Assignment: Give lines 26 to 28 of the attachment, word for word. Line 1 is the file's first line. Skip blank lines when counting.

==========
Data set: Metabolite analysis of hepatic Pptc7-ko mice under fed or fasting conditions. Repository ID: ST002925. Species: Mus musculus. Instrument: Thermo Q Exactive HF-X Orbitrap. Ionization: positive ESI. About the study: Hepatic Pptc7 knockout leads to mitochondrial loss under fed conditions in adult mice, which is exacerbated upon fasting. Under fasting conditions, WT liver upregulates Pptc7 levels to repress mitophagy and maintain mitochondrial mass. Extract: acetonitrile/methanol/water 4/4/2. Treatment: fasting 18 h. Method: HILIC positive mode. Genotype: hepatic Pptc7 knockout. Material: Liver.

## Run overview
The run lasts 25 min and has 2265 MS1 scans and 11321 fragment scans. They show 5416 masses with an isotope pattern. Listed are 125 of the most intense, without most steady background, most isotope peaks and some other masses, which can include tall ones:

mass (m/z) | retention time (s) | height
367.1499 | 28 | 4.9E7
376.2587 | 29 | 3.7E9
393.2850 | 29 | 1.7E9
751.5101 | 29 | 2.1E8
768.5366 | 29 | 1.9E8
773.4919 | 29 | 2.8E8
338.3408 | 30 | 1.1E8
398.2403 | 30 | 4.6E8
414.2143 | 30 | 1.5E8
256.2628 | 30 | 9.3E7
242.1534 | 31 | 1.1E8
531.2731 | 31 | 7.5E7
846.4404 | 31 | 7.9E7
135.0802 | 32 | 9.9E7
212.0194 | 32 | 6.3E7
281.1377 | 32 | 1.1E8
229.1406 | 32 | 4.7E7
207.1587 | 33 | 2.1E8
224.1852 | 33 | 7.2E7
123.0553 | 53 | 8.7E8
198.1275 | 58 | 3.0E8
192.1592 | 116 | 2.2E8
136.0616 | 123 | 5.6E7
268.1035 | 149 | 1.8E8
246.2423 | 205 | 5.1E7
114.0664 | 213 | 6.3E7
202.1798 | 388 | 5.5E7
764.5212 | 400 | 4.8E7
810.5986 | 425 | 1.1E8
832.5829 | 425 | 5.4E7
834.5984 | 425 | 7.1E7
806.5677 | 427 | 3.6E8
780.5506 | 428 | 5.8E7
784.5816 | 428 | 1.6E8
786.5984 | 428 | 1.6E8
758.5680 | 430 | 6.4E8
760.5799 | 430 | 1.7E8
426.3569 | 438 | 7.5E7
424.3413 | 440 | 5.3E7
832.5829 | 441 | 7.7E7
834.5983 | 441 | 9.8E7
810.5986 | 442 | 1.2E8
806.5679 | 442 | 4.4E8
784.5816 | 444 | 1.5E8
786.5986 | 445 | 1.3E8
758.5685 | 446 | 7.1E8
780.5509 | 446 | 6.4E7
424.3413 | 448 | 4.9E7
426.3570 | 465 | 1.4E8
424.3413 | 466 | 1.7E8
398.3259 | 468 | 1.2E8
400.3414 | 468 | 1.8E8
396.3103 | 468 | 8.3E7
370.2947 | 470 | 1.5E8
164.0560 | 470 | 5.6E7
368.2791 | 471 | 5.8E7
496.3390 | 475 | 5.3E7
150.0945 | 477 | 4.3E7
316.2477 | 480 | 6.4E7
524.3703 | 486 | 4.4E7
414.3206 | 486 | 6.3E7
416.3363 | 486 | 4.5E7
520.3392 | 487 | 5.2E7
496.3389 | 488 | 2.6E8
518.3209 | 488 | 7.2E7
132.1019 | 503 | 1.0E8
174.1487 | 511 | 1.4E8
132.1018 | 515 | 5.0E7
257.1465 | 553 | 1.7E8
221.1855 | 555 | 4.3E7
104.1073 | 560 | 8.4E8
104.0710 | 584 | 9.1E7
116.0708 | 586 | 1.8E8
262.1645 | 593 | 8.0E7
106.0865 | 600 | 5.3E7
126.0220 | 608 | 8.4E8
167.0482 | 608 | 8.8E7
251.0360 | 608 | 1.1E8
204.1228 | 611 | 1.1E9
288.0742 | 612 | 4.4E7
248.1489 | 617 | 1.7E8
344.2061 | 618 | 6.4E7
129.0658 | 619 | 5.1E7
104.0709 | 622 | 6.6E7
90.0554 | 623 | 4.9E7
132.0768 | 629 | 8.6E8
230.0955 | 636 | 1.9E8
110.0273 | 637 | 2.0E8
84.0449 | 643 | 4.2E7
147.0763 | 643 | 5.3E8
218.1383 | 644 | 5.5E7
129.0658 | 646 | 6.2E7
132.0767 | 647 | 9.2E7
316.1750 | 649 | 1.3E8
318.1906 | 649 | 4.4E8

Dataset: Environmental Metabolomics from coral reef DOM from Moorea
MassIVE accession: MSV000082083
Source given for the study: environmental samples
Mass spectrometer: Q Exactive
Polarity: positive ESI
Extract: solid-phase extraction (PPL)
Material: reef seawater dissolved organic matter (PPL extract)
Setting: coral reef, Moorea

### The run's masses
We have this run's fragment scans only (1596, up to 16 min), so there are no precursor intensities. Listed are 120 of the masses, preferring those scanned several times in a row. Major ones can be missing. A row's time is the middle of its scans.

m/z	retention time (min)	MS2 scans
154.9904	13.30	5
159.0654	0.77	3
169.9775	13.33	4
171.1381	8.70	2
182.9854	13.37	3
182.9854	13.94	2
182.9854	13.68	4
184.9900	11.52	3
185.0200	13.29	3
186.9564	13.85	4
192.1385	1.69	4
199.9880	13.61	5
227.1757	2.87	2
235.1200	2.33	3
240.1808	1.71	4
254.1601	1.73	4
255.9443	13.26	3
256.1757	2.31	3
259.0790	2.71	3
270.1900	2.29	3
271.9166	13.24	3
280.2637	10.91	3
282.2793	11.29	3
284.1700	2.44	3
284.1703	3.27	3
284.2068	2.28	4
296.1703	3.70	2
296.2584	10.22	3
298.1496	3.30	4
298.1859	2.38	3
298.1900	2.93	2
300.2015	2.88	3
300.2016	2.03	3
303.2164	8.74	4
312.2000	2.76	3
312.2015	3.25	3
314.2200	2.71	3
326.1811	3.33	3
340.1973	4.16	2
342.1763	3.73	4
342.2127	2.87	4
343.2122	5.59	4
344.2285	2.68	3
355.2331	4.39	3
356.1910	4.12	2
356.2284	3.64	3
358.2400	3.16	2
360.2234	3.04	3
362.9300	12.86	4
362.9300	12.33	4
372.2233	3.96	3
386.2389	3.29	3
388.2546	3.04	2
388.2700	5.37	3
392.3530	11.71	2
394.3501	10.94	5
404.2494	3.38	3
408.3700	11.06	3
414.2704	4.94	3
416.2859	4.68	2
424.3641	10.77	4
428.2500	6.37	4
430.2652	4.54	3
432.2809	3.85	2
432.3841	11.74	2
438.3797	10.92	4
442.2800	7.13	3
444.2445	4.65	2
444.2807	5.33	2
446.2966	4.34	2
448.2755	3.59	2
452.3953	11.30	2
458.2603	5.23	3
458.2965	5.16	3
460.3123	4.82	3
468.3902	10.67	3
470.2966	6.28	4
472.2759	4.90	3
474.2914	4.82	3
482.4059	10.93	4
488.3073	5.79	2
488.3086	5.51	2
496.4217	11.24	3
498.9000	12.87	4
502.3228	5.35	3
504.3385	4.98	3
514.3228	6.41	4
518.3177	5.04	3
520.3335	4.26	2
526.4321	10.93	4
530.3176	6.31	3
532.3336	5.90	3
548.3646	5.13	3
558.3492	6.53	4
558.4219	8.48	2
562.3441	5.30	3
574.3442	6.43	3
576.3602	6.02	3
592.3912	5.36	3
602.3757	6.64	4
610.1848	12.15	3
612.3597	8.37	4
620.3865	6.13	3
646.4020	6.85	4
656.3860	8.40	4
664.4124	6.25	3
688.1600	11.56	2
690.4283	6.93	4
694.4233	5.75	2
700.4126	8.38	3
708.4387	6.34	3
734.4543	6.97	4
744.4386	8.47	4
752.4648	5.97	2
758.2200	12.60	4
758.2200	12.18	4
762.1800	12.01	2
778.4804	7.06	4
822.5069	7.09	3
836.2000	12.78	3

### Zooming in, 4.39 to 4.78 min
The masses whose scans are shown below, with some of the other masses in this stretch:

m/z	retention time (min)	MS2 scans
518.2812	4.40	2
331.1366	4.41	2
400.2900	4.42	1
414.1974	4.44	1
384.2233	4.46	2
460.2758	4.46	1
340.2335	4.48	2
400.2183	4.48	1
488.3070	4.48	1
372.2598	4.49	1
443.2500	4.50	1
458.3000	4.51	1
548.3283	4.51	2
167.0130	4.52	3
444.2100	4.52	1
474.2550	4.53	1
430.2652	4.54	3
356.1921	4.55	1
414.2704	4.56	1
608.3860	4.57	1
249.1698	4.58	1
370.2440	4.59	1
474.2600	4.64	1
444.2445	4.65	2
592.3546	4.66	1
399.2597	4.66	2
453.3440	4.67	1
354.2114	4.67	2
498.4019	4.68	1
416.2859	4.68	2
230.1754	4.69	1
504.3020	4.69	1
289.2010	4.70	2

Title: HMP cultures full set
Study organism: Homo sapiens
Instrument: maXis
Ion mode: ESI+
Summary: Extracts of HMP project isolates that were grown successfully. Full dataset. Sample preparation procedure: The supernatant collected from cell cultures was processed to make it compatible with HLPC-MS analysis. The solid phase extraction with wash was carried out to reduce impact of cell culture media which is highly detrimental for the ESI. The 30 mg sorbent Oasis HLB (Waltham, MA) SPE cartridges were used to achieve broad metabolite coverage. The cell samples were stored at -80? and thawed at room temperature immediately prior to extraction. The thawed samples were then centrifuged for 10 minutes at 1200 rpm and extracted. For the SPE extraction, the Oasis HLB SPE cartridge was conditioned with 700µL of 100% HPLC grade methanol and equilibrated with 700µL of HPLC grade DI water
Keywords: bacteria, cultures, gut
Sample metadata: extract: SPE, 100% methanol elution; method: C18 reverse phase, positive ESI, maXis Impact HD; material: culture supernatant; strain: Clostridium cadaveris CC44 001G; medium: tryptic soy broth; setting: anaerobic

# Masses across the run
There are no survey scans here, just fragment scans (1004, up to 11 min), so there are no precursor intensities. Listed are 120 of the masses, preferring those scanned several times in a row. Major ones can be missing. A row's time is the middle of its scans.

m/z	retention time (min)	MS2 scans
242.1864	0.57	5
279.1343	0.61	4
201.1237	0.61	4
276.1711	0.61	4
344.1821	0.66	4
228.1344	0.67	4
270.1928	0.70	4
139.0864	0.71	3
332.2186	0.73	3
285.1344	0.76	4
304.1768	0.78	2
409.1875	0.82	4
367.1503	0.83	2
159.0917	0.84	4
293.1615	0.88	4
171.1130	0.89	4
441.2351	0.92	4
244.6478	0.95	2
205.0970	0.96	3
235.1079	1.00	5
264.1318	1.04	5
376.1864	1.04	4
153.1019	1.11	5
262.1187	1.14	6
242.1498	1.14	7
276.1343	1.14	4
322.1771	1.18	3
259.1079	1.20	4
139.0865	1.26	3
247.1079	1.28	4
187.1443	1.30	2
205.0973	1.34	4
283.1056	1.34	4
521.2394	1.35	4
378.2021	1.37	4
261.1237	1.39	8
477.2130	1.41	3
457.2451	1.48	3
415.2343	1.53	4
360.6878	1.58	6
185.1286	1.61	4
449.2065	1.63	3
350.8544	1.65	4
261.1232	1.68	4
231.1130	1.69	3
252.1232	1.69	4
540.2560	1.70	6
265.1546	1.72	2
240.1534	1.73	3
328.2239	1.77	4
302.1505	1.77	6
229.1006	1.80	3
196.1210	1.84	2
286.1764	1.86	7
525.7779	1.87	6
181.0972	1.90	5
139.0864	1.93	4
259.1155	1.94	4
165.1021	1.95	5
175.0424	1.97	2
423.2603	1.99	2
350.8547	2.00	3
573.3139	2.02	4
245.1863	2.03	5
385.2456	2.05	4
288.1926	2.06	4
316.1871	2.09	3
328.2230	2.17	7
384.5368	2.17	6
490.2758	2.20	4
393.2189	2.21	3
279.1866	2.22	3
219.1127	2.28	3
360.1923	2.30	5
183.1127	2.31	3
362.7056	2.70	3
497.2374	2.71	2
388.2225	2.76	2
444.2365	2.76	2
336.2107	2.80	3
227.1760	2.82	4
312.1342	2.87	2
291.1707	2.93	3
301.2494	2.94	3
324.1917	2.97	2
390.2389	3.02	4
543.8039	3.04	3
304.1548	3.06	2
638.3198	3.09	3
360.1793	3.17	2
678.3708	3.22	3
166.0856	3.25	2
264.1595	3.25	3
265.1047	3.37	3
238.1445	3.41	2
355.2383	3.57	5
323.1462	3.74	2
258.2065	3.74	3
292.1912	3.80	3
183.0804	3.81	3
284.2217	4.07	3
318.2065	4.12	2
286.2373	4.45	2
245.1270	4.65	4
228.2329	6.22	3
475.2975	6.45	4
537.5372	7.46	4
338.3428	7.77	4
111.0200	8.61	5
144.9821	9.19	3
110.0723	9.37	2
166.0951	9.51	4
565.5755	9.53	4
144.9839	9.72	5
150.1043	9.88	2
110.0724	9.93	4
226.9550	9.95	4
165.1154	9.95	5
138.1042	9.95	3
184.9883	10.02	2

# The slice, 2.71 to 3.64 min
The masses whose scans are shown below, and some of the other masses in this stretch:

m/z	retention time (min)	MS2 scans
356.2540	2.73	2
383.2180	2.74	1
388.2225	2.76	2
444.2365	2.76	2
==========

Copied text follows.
192.1592 | 116 | 2.2E8
136.0616 | 123 | 5.6E7
268.1035 | 149 | 1.8E8